Apr. 6, 2008 at 8:55pm
My twins are about to turn eight and while I can usually convince them it would be more fun to browse at Teaching Toys or The learning tree they were not sold and so we ventured to hell. I hate Toys R Us for many reasons, it\'s a maze, it\'s to big, their staff people never know anything, but what I hate about it the most are the screaming children. If your chid is screaming and hitting you it may be time to go. If your child is running through the store bumping into people while screaming it may be time to go, and if while passing me in the aisle they scream in my face well then it\'s most certainly time to go. I hate Toys R US.
comments  | posted under toy hellComments
by KevinFreitas on 4/6/2008 @ 9:09pm
|Wow, sounds like a bit of a nightmare. I hope I wasn't one of those kids when my parents use to take me there. Don't think so. It would be kind of cool if stores like that could give up their precious aisle space here and there for little "timeout" areas for parents to talk their kids into behaving. That way a) the area is kept clear for the parents of good children and b) they don't have to leave the store as the first option (which the store should like 'cause it would be more likely they'd get a sale).|
by AP on 4/6/2008 @ 9:46pm
|Maybe early on a weekday would be a good time to enjoy such a wonderland of toys? I sure loved that place way back when. Sunday probably double-crowded. I feel your pain with the runaway tyrants marching in the aisles.|
by jenyum on 4/7/2008 @ 9:34am
|It's just much too large for young children. Learning Sprout has a much better set up with aisles separated by large spaces where kids can interact, and the store separated into two floors.
My eldest has some sensory issues (which I can relate to, because I do to!) and big open spaces with fluorescent lighting push the "overload" button in her head and make her more or less impossible to deal with until we leave the store. (Meanwhile, I am struck dumb by the excessive input and would like to run around screaming in people's faces, too.)
I never take her unless I have another adult for backup. But this is something learned through painful experience, and there are doubtless lots of parents busy learning that lesson there every day. Extricating a child from that situation is seriously painful. I had security called on me once in Target for trying to get an overloaded first day of Kindergarten-er (too large for me to just pick up and carry, esp when unwilling) out of the toy aisle and into the car. It's not easy. Some of these big stores I think intentionally set it up to overload your system and create a situation where parents buy things to shut children up.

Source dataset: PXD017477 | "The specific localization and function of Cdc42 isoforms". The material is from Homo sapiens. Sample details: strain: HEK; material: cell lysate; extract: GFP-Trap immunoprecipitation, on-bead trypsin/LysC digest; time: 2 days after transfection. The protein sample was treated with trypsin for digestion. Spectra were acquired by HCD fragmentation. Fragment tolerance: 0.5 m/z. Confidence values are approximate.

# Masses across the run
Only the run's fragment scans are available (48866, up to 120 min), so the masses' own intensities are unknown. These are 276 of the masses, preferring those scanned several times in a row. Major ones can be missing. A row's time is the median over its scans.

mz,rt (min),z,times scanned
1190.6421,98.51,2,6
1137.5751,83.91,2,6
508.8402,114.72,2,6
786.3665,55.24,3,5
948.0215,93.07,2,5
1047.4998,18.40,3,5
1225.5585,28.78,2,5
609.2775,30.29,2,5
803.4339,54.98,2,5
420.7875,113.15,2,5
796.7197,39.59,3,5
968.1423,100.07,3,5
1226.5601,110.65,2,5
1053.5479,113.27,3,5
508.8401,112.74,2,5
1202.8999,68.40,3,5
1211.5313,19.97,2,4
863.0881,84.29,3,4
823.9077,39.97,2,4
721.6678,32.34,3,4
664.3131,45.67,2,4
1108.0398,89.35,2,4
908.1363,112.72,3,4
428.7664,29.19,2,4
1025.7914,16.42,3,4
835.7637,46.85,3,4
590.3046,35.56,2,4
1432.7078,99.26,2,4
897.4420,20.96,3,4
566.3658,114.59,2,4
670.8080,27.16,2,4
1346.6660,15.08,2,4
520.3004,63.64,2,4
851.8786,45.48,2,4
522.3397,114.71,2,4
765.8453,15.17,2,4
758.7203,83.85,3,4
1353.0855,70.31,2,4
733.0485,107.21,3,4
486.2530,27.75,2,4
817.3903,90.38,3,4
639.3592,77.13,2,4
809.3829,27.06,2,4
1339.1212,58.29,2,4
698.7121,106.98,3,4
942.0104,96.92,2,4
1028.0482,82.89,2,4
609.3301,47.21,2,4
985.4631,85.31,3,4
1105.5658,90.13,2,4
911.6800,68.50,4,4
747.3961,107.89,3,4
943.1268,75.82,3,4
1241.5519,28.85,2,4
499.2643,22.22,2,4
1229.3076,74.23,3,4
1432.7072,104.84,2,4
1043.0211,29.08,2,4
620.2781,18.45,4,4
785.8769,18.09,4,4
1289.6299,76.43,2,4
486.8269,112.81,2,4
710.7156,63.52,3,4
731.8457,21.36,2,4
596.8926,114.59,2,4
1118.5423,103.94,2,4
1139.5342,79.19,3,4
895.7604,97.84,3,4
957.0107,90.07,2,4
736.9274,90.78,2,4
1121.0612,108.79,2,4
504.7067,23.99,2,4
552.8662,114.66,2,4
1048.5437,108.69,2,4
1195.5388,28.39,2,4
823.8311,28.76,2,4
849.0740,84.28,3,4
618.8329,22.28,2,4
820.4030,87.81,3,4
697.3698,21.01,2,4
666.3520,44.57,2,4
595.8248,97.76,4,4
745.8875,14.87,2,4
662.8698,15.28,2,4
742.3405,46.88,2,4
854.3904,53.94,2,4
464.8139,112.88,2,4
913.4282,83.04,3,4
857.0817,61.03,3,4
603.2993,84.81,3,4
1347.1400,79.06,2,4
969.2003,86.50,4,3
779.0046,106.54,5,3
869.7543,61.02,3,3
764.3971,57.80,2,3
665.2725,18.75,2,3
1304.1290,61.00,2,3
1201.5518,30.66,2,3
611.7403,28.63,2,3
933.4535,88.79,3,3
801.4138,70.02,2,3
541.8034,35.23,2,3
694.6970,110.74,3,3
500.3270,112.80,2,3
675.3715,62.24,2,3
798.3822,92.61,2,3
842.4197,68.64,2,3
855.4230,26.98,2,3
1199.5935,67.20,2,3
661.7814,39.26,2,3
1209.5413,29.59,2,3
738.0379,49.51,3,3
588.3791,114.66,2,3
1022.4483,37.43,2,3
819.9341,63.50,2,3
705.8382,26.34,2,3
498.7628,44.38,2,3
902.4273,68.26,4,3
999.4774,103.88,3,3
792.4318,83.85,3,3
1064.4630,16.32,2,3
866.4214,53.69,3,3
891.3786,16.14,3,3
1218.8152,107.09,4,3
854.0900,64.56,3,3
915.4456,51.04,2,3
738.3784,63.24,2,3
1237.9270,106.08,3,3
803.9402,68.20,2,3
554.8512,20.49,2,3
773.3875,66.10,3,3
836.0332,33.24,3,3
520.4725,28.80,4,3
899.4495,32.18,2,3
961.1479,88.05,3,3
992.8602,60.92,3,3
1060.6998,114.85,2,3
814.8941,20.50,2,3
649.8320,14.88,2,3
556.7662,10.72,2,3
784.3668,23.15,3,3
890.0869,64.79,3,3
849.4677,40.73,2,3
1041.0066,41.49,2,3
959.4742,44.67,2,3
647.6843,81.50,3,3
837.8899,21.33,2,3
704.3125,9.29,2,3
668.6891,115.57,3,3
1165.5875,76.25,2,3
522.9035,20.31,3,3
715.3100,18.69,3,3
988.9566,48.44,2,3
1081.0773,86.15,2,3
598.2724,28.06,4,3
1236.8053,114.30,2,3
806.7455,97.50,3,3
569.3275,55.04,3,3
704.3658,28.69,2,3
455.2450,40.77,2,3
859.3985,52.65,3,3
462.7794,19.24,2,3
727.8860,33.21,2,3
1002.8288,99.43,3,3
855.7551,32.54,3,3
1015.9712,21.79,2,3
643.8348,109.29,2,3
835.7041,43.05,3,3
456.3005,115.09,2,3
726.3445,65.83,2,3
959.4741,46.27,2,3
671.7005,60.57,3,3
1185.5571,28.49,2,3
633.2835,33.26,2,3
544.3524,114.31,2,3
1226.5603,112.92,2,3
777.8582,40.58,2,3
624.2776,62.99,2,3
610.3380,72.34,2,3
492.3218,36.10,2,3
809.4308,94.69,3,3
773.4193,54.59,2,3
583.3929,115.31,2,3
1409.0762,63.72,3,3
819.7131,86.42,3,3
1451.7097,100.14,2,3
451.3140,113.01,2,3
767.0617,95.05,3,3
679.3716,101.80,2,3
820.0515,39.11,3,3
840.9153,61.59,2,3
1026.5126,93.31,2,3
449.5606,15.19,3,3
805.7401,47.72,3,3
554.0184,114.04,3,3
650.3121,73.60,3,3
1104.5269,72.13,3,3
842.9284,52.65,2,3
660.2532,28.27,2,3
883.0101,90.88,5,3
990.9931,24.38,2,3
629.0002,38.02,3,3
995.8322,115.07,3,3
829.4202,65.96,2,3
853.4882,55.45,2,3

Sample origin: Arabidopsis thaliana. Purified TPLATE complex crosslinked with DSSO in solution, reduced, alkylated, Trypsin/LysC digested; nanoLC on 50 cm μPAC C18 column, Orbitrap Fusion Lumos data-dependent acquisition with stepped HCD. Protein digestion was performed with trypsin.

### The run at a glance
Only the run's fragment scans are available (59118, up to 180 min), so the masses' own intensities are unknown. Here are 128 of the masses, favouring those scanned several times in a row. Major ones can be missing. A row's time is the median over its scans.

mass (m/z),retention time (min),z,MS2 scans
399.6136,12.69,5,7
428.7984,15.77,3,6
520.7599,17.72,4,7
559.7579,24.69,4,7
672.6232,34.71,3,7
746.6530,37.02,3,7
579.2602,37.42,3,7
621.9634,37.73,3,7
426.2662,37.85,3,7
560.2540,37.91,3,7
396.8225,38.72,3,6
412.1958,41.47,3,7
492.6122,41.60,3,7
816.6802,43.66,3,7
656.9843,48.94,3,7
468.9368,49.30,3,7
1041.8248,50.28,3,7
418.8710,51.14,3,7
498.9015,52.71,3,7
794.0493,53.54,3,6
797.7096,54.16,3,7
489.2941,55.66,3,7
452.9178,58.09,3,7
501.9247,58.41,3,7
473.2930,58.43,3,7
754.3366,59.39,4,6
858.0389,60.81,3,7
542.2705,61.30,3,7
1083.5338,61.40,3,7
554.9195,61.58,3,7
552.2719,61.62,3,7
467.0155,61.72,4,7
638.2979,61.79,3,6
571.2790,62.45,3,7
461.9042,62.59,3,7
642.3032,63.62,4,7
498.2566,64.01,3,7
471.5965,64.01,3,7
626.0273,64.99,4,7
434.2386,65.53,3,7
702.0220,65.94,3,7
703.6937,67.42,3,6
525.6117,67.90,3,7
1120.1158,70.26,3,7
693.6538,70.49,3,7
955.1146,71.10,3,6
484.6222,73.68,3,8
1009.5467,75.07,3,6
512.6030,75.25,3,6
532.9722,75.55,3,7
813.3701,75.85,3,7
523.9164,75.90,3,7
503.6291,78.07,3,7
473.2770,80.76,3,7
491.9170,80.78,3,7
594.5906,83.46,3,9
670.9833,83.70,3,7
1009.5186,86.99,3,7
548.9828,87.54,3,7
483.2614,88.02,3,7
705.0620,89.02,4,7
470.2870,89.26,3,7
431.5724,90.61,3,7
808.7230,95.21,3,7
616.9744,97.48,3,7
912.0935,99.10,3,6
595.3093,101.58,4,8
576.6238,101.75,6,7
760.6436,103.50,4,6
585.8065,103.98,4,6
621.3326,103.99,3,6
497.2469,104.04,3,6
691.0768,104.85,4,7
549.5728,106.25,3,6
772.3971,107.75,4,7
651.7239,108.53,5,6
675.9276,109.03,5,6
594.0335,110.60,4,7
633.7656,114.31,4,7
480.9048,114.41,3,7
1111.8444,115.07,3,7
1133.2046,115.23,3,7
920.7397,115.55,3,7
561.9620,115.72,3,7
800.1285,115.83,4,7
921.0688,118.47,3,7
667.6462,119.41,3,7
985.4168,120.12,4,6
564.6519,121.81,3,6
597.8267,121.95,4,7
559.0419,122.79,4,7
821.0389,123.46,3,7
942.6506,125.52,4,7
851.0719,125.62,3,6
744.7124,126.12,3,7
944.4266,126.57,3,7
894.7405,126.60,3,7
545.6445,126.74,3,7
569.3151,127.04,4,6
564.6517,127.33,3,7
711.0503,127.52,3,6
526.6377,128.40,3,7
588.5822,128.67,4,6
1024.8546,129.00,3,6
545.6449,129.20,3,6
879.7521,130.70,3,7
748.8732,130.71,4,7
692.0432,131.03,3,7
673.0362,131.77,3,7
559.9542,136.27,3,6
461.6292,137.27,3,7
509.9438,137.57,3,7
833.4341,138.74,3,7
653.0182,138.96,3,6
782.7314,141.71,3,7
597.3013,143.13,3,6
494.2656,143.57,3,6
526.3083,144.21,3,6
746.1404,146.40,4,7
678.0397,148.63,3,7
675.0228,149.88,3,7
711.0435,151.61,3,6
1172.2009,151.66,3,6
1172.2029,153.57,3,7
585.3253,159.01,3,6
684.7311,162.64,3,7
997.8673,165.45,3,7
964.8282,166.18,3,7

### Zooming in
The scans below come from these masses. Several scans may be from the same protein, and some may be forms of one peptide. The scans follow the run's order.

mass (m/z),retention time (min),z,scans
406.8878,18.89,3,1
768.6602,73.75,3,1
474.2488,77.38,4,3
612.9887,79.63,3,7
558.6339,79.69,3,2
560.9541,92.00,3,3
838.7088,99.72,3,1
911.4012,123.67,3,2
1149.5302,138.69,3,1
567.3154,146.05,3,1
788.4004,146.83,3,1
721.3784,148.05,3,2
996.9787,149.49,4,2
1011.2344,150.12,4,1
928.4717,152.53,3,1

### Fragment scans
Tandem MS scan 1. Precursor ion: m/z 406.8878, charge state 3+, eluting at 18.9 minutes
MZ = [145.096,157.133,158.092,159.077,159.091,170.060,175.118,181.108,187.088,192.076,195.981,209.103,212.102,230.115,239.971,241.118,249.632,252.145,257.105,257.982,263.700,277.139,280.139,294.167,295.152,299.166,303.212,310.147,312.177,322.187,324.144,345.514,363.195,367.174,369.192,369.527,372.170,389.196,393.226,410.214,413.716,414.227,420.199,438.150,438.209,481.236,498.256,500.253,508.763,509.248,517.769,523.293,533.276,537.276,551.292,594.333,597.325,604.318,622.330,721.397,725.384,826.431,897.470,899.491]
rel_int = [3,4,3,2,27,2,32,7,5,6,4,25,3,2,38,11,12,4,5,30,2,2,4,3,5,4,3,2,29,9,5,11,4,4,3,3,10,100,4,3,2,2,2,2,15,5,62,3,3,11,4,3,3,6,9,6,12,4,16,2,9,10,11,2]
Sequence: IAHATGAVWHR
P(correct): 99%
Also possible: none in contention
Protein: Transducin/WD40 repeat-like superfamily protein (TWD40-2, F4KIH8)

In that situation I literally had one bystander applauding me for not buying her the toy she wanted and another attempting to bribe her with toys, while she's screaming her bloody head off, and a third came up and offered to medicate her on the spot. Then security came over and at that point I bought her the toy and we left. *Then she had to earn access to the toy through a week of good behavior.
There are at least two factors that add to the super-suckfest: 1) big box evilness and strategic placement of products for maximum screaming potential and 2) our totally messed up view of childrearing in 2008 America - about 50% of the population thinks you ought to just give 'em a smack, the other 50 can't understand why you should have failed in positive parenting so dramatically (did you not try to redirect? What about a reward system? Have you not reasoned with the child?) and is sure you're just waiting to get them home so you can beat them with sticks. 100% of the people blame you. (OK, maybe that's an exaggeration, but that's what it feels like.)
by thriceallamerican on 4/7/2008 @ 9:40am
|I remember that Toys R Us seemed quite magical when I was a kid. I've been there more recently looking for board games and such, and those places are total dumps. Did the stores change, or just my perception?|
by AP on 4/7/2008 @ 9:47am
|Definitely seems much smaller now. And I don't recognize or understand half the merchandise any longer. At least the video and board game sections continue to speak my language.|